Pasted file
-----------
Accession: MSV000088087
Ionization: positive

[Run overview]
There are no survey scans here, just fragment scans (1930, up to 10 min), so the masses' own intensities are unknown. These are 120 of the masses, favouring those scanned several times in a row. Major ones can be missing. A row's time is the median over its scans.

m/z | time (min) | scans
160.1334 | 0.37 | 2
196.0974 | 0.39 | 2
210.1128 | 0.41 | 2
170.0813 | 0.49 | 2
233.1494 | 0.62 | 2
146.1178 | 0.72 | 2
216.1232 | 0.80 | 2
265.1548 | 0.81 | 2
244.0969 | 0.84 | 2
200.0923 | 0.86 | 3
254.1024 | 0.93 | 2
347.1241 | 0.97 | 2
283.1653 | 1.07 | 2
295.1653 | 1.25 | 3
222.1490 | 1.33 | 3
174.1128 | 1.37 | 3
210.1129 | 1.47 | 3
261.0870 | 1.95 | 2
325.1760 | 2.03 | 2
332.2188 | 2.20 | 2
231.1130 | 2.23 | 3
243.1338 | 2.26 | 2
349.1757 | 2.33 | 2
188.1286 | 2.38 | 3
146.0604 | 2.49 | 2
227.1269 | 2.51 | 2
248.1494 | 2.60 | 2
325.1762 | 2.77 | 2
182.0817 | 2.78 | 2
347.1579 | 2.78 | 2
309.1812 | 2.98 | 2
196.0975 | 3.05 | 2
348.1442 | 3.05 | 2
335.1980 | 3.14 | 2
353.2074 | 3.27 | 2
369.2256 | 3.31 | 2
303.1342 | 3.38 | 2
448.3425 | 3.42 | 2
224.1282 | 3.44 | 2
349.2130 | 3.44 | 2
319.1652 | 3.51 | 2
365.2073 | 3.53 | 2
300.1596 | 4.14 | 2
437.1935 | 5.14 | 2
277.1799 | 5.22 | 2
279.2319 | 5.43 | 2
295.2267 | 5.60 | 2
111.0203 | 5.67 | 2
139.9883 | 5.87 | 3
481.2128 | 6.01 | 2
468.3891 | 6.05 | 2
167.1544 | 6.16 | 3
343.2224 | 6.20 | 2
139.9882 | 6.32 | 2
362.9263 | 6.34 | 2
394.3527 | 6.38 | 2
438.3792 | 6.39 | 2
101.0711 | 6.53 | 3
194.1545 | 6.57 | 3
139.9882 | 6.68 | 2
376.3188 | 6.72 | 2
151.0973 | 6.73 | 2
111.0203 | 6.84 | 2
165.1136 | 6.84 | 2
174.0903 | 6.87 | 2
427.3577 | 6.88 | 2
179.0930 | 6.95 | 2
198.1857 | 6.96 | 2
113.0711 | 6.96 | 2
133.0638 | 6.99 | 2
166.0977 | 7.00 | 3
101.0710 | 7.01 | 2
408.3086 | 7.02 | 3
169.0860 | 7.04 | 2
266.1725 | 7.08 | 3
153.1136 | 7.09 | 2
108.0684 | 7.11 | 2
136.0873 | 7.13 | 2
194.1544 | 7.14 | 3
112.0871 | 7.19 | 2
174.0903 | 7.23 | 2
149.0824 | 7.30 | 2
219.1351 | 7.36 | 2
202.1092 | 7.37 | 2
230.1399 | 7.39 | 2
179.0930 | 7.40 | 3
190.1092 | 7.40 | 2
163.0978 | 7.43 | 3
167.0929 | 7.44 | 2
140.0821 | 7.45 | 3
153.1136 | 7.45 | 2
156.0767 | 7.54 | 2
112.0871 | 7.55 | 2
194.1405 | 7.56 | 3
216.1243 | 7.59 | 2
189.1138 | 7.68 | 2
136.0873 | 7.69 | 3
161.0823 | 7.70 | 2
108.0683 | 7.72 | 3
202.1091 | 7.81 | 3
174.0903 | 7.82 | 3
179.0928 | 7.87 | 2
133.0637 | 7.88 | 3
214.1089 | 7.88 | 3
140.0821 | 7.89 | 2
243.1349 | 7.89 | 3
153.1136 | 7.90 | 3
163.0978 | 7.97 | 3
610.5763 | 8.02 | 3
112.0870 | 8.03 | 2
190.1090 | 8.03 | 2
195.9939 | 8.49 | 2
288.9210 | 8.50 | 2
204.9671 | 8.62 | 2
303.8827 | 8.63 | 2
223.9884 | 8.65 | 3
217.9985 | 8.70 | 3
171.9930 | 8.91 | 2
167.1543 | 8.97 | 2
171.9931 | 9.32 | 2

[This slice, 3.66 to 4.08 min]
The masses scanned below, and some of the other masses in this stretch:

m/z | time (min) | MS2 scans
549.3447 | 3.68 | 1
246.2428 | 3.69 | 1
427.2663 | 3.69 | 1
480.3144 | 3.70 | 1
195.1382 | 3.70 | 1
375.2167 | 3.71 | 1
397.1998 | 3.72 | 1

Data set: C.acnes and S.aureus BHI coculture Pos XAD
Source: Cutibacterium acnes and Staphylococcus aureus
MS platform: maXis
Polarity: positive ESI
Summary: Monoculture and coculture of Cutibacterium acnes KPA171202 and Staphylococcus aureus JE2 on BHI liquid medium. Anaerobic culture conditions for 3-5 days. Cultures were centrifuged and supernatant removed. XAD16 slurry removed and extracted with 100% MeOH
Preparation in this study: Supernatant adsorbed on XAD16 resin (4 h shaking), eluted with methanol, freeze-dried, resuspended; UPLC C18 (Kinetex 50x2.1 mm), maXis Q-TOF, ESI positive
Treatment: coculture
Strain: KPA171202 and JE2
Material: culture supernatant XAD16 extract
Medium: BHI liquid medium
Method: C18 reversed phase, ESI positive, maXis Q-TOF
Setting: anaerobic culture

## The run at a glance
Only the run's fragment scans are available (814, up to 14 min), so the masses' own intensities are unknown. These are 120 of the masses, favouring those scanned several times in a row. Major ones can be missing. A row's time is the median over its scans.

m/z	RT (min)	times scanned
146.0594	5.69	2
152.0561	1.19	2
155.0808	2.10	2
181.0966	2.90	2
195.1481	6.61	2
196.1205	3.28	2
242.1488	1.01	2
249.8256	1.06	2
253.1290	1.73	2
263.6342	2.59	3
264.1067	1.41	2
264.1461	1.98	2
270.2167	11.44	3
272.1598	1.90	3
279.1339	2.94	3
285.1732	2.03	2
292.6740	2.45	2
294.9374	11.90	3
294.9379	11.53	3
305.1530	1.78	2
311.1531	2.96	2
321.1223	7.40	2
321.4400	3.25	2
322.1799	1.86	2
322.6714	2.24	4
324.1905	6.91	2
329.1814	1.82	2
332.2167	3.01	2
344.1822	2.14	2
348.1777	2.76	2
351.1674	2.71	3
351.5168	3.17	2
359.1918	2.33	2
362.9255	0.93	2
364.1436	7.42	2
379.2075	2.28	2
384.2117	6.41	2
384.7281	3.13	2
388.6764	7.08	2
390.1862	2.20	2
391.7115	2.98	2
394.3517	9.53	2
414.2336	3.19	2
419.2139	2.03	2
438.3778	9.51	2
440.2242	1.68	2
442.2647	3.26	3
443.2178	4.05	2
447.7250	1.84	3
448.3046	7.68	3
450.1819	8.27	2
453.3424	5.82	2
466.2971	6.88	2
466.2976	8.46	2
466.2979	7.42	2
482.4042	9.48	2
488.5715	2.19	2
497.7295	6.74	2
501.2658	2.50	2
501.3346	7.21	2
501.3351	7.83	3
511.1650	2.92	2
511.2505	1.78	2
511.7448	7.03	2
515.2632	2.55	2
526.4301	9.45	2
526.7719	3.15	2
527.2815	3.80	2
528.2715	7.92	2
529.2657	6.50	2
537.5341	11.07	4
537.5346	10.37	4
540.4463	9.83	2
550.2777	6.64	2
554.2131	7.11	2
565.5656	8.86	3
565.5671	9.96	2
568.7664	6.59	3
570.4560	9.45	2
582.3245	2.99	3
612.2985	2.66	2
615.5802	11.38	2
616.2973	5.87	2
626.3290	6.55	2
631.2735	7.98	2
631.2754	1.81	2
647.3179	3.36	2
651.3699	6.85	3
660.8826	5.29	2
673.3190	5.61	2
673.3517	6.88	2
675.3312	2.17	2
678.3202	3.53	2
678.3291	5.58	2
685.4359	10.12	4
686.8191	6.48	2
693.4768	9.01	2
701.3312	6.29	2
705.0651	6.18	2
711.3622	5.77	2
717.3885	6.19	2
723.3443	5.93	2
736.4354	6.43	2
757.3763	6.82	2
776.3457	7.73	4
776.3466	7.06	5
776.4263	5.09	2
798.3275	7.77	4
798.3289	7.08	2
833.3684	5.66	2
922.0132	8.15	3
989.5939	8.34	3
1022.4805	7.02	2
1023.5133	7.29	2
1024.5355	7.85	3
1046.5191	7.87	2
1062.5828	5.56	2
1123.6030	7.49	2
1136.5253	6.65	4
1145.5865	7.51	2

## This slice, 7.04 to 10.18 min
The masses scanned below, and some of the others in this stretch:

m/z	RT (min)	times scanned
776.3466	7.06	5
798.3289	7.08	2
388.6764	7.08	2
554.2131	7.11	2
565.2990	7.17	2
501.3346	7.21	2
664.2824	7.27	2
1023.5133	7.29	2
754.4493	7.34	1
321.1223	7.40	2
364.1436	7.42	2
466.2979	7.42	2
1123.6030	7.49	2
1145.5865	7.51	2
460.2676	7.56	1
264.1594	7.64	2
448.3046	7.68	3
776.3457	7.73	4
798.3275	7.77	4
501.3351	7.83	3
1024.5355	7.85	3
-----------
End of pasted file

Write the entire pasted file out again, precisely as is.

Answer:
Accession: MSV000088087
Ionization: positive

[Run overview]
There are no survey scans here, just fragment scans (1930, up to 10 min), so the masses' own intensities are unknown. These are 120 of the masses, favouring those scanned several times in a row. Major ones can be missing. A row's time is the median over its scans.

m/z | time (min) | scans
160.1334 | 0.37 | 2
196.0974 | 0.39 | 2
210.1128 | 0.41 | 2
170.0813 | 0.49 | 2
233.1494 | 0.62 | 2
146.1178 | 0.72 | 2
216.1232 | 0.80 | 2
265.1548 | 0.81 | 2
244.0969 | 0.84 | 2
200.0923 | 0.86 | 3
254.1024 | 0.93 | 2
347.1241 | 0.97 | 2
283.1653 | 1.07 | 2
295.1653 | 1.25 | 3
222.1490 | 1.33 | 3
174.1128 | 1.37 | 3
210.1129 | 1.47 | 3
261.0870 | 1.95 | 2
325.1760 | 2.03 | 2
332.2188 | 2.20 | 2
231.1130 | 2.23 | 3
243.1338 | 2.26 | 2
349.1757 | 2.33 | 2
188.1286 | 2.38 | 3
146.0604 | 2.49 | 2
227.1269 | 2.51 | 2
248.1494 | 2.60 | 2
325.1762 | 2.77 | 2
182.0817 | 2.78 | 2
347.1579 | 2.78 | 2
309.1812 | 2.98 | 2
196.0975 | 3.05 | 2
348.1442 | 3.05 | 2
335.1980 | 3.14 | 2
353.2074 | 3.27 | 2
369.2256 | 3.31 | 2
303.1342 | 3.38 | 2
448.3425 | 3.42 | 2
224.1282 | 3.44 | 2
349.2130 | 3.44 | 2
319.1652 | 3.51 | 2
365.2073 | 3.53 | 2
300.1596 | 4.14 | 2
437.1935 | 5.14 | 2
277.1799 | 5.22 | 2
279.2319 | 5.43 | 2
295.2267 | 5.60 | 2
111.0203 | 5.67 | 2
139.9883 | 5.87 | 3
481.2128 | 6.01 | 2
468.3891 | 6.05 | 2
167.1544 | 6.16 | 3
343.2224 | 6.20 | 2
139.9882 | 6.32 | 2
362.9263 | 6.34 | 2
394.3527 | 6.38 | 2
438.3792 | 6.39 | 2
101.0711 | 6.53 | 3
194.1545 | 6.57 | 3
139.9882 | 6.68 | 2
376.3188 | 6.72 | 2
151.0973 | 6.73 | 2
111.0203 | 6.84 | 2
165.1136 | 6.84 | 2
174.0903 | 6.87 | 2
427.3577 | 6.88 | 2
179.0930 | 6.95 | 2
198.1857 | 6.96 | 2
113.0711 | 6.96 | 2
133.0638 | 6.99 | 2
166.0977 | 7.00 | 3
101.0710 | 7.01 | 2
408.3086 | 7.02 | 3
169.0860 | 7.04 | 2
266.1725 | 7.08 | 3
153.1136 | 7.09 | 2
108.0684 | 7.11 | 2
136.0873 | 7.13 | 2
194.1544 | 7.14 | 3
112.0871 | 7.19 | 2
174.0903 | 7.23 | 2
149.0824 | 7.30 | 2
219.1351 | 7.36 | 2
202.1092 | 7.37 | 2
230.1399 | 7.39 | 2
179.0930 | 7.40 | 3
190.1092 | 7.40 | 2
163.0978 | 7.43 | 3
167.0929 | 7.44 | 2
140.0821 | 7.45 | 3
153.1136 | 7.45 | 2
156.0767 | 7.54 | 2
112.0871 | 7.55 | 2
194.1405 | 7.56 | 3
216.1243 | 7.59 | 2
189.1138 | 7.68 | 2
136.0873 | 7.69 | 3
161.0823 | 7.70 | 2
108.0683 | 7.72 | 3
202.1091 | 7.81 | 3
174.0903 | 7.82 | 3
179.0928 | 7.87 | 2
133.0637 | 7.88 | 3
214.1089 | 7.88 | 3
140.0821 | 7.89 | 2
243.1349 | 7.89 | 3
153.1136 | 7.90 | 3
163.0978 | 7.97 | 3
610.5763 | 8.02 | 3
112.0870 | 8.03 | 2
190.1090 | 8.03 | 2
195.9939 | 8.49 | 2
288.9210 | 8.50 | 2
204.9671 | 8.62 | 2
303.8827 | 8.63 | 2
223.9884 | 8.65 | 3
217.9985 | 8.70 | 3
171.9930 | 8.91 | 2
167.1543 | 8.97 | 2
171.9931 | 9.32 | 2

[This slice, 3.66 to 4.08 min]
The masses scanned below, and some of the other masses in this stretch:

m/z | time (min) | MS2 scans
549.3447 | 3.68 | 1
246.2428 | 3.69 | 1
427.2663 | 3.69 | 1
480.3144 | 3.70 | 1
195.1382 | 3.70 | 1
375.2167 | 3.71 | 1
397.1998 | 3.72 | 1

Data set: C.acnes and S.aureus BHI coculture Pos XAD
Source: Cutibacterium acnes and Staphylococcus aureus
MS platform: maXis
Polarity: positive ESI
Summary: Monoculture and coculture of Cutibacterium acnes KPA171202 and Staphylococcus aureus JE2 on BHI liquid medium. Anaerobic culture conditions for 3-5 days. Cultures were centrifuged and supernatant removed. XAD16 slurry removed and extracted with 100% MeOH
Preparation in this study: Supernatant adsorbed on XAD16 resin (4 h shaking), eluted with methanol, freeze-dried, resuspended; UPLC C18 (Kinetex 50x2.1 mm), maXis Q-TOF, ESI positive
Treatment: coculture
Strain: KPA171202 and JE2
Material: culture supernatant XAD16 extract
Medium: BHI liquid medium
Method: C18 reversed phase, ESI positive, maXis Q-TOF
Setting: anaerobic culture

## The run at a glance
Only the run's fragment scans are available (814, up to 14 min), so the masses' own intensities are unknown. These are 120 of the masses, favouring those scanned several times in a row. Major ones can be missing. A row's time is the median over its scans.

m/z	RT (min)	times scanned
146.0594	5.69	2
152.0561	1.19	2
155.0808	2.10	2
181.0966	2.90	2
195.1481	6.61	2
196.1205	3.28	2
242.1488	1.01	2
249.8256	1.06	2
253.1290	1.73	2
263.6342	2.59	3
264.1067	1.41	2
264.1461	1.98	2
270.2167	11.44	3
272.1598	1.90	3
279.1339	2.94	3
285.1732	2.03	2
292.6740	2.45	2
294.9374	11.90	3
294.9379	11.53	3
305.1530	1.78	2
311.1531	2.96	2
321.1223	7.40	2
321.4400	3.25	2
322.1799	1.86	2
322.6714	2.24	4
324.1905	6.91	2
329.1814	1.82	2
332.2167	3.01	2
344.1822	2.14	2
348.1777	2.76	2
351.1674	2.71	3
351.5168	3.17	2
359.1918	2.33	2
362.9255	0.93	2
364.1436	7.42	2
379.2075	2.28	2
384.2117	6.41	2
384.7281	3.13	2
388.6764	7.08	2
390.1862	2.20	2
391.7115	2.98	2
394.3517	9.53	2
414.2336	3.19	2
419.2139	2.03	2
438.3778	9.51	2
440.2242	1.68	2
442.2647	3.26	3
443.2178	4.05	2
447.7250	1.84	3
448.3046	7.68	3
450.1819	8.27	2
453.3424	5.82	2
466.2971	6.88	2
466.2976	8.46	2
466.2979	7.42	2
482.4042	9.48	2
488.5715	2.19	2
497.7295	6.74	2
501.2658	2.50	2
501.3346	7.21	2
501.3351	7.83	3
511.1650	2.92	2
511.2505	1.78	2
511.7448	7.03	2
515.2632	2.55	2
526.4301	9.45	2
526.7719	3.15	2
527.2815	3.80	2
528.2715	7.92	2
529.2657	6.50	2
537.5341	11.07	4
537.5346	10.37	4
540.4463	9.83	2
550.2777	6.64	2
554.2131	7.11	2
565.5656	8.86	3
565.5671	9.96	2
568.7664	6.59	3
570.4560	9.45	2
582.3245	2.99	3
612.2985	2.66	2
615.5802	11.38	2
616.2973	5.87	2
626.3290	6.55	2
631.2735	7.98	2
631.2754	1.81	2
647.3179	3.36	2
651.3699	6.85	3
660.8826	5.29	2
673.3190	5.61	2
673.3517	6.88	2
675.3312	2.17	2
678.3202	3.53	2
678.3291	5.58	2
685.4359	10.12	4
686.8191	6.48	2
693.4768	9.01	2
701.3312	6.29	2
705.0651	6.18	2
711.3622	5.77	2
717.3885	6.19	2
723.3443	5.93	2
736.4354	6.43	2
757.3763	6.82	2
776.3457	7.73	4
776.3466	7.06	5
776.4263	5.09	2
798.3275	7.77	4
798.3289	7.08	2
833.3684	5.66	2
922.0132	8.15	3
989.5939	8.34	3
1022.4805	7.02	2
1023.5133	7.29	2
1024.5355	7.85	3
1046.5191	7.87	2
1062.5828	5.56	2
1123.6030	7.49	2
1136.5253	6.65	4
1145.5865	7.51	2

## This slice, 7.04 to 10.18 min
The masses scanned below, and some of the others in this stretch:

m/z	RT (min)	times scanned
776.3466	7.06	5
798.3289	7.08	2
388.6764	7.08	2
554.2131	7.11	2
565.2990	7.17	2
501.3346	7.21	2
664.2824	7.27	2
1023.5133	7.29	2
754.4493	7.34	1
321.1223	7.40	2
364.1436	7.42	2
466.2979	7.42	2
1123.6030	7.49	2
1145.5865	7.51	2
460.2676	7.56	1
264.1594	7.64	2
448.3046	7.68	3
776.3457	7.73	4
798.3275	7.77	4
501.3351	7.83	3
1024.5355	7.85	3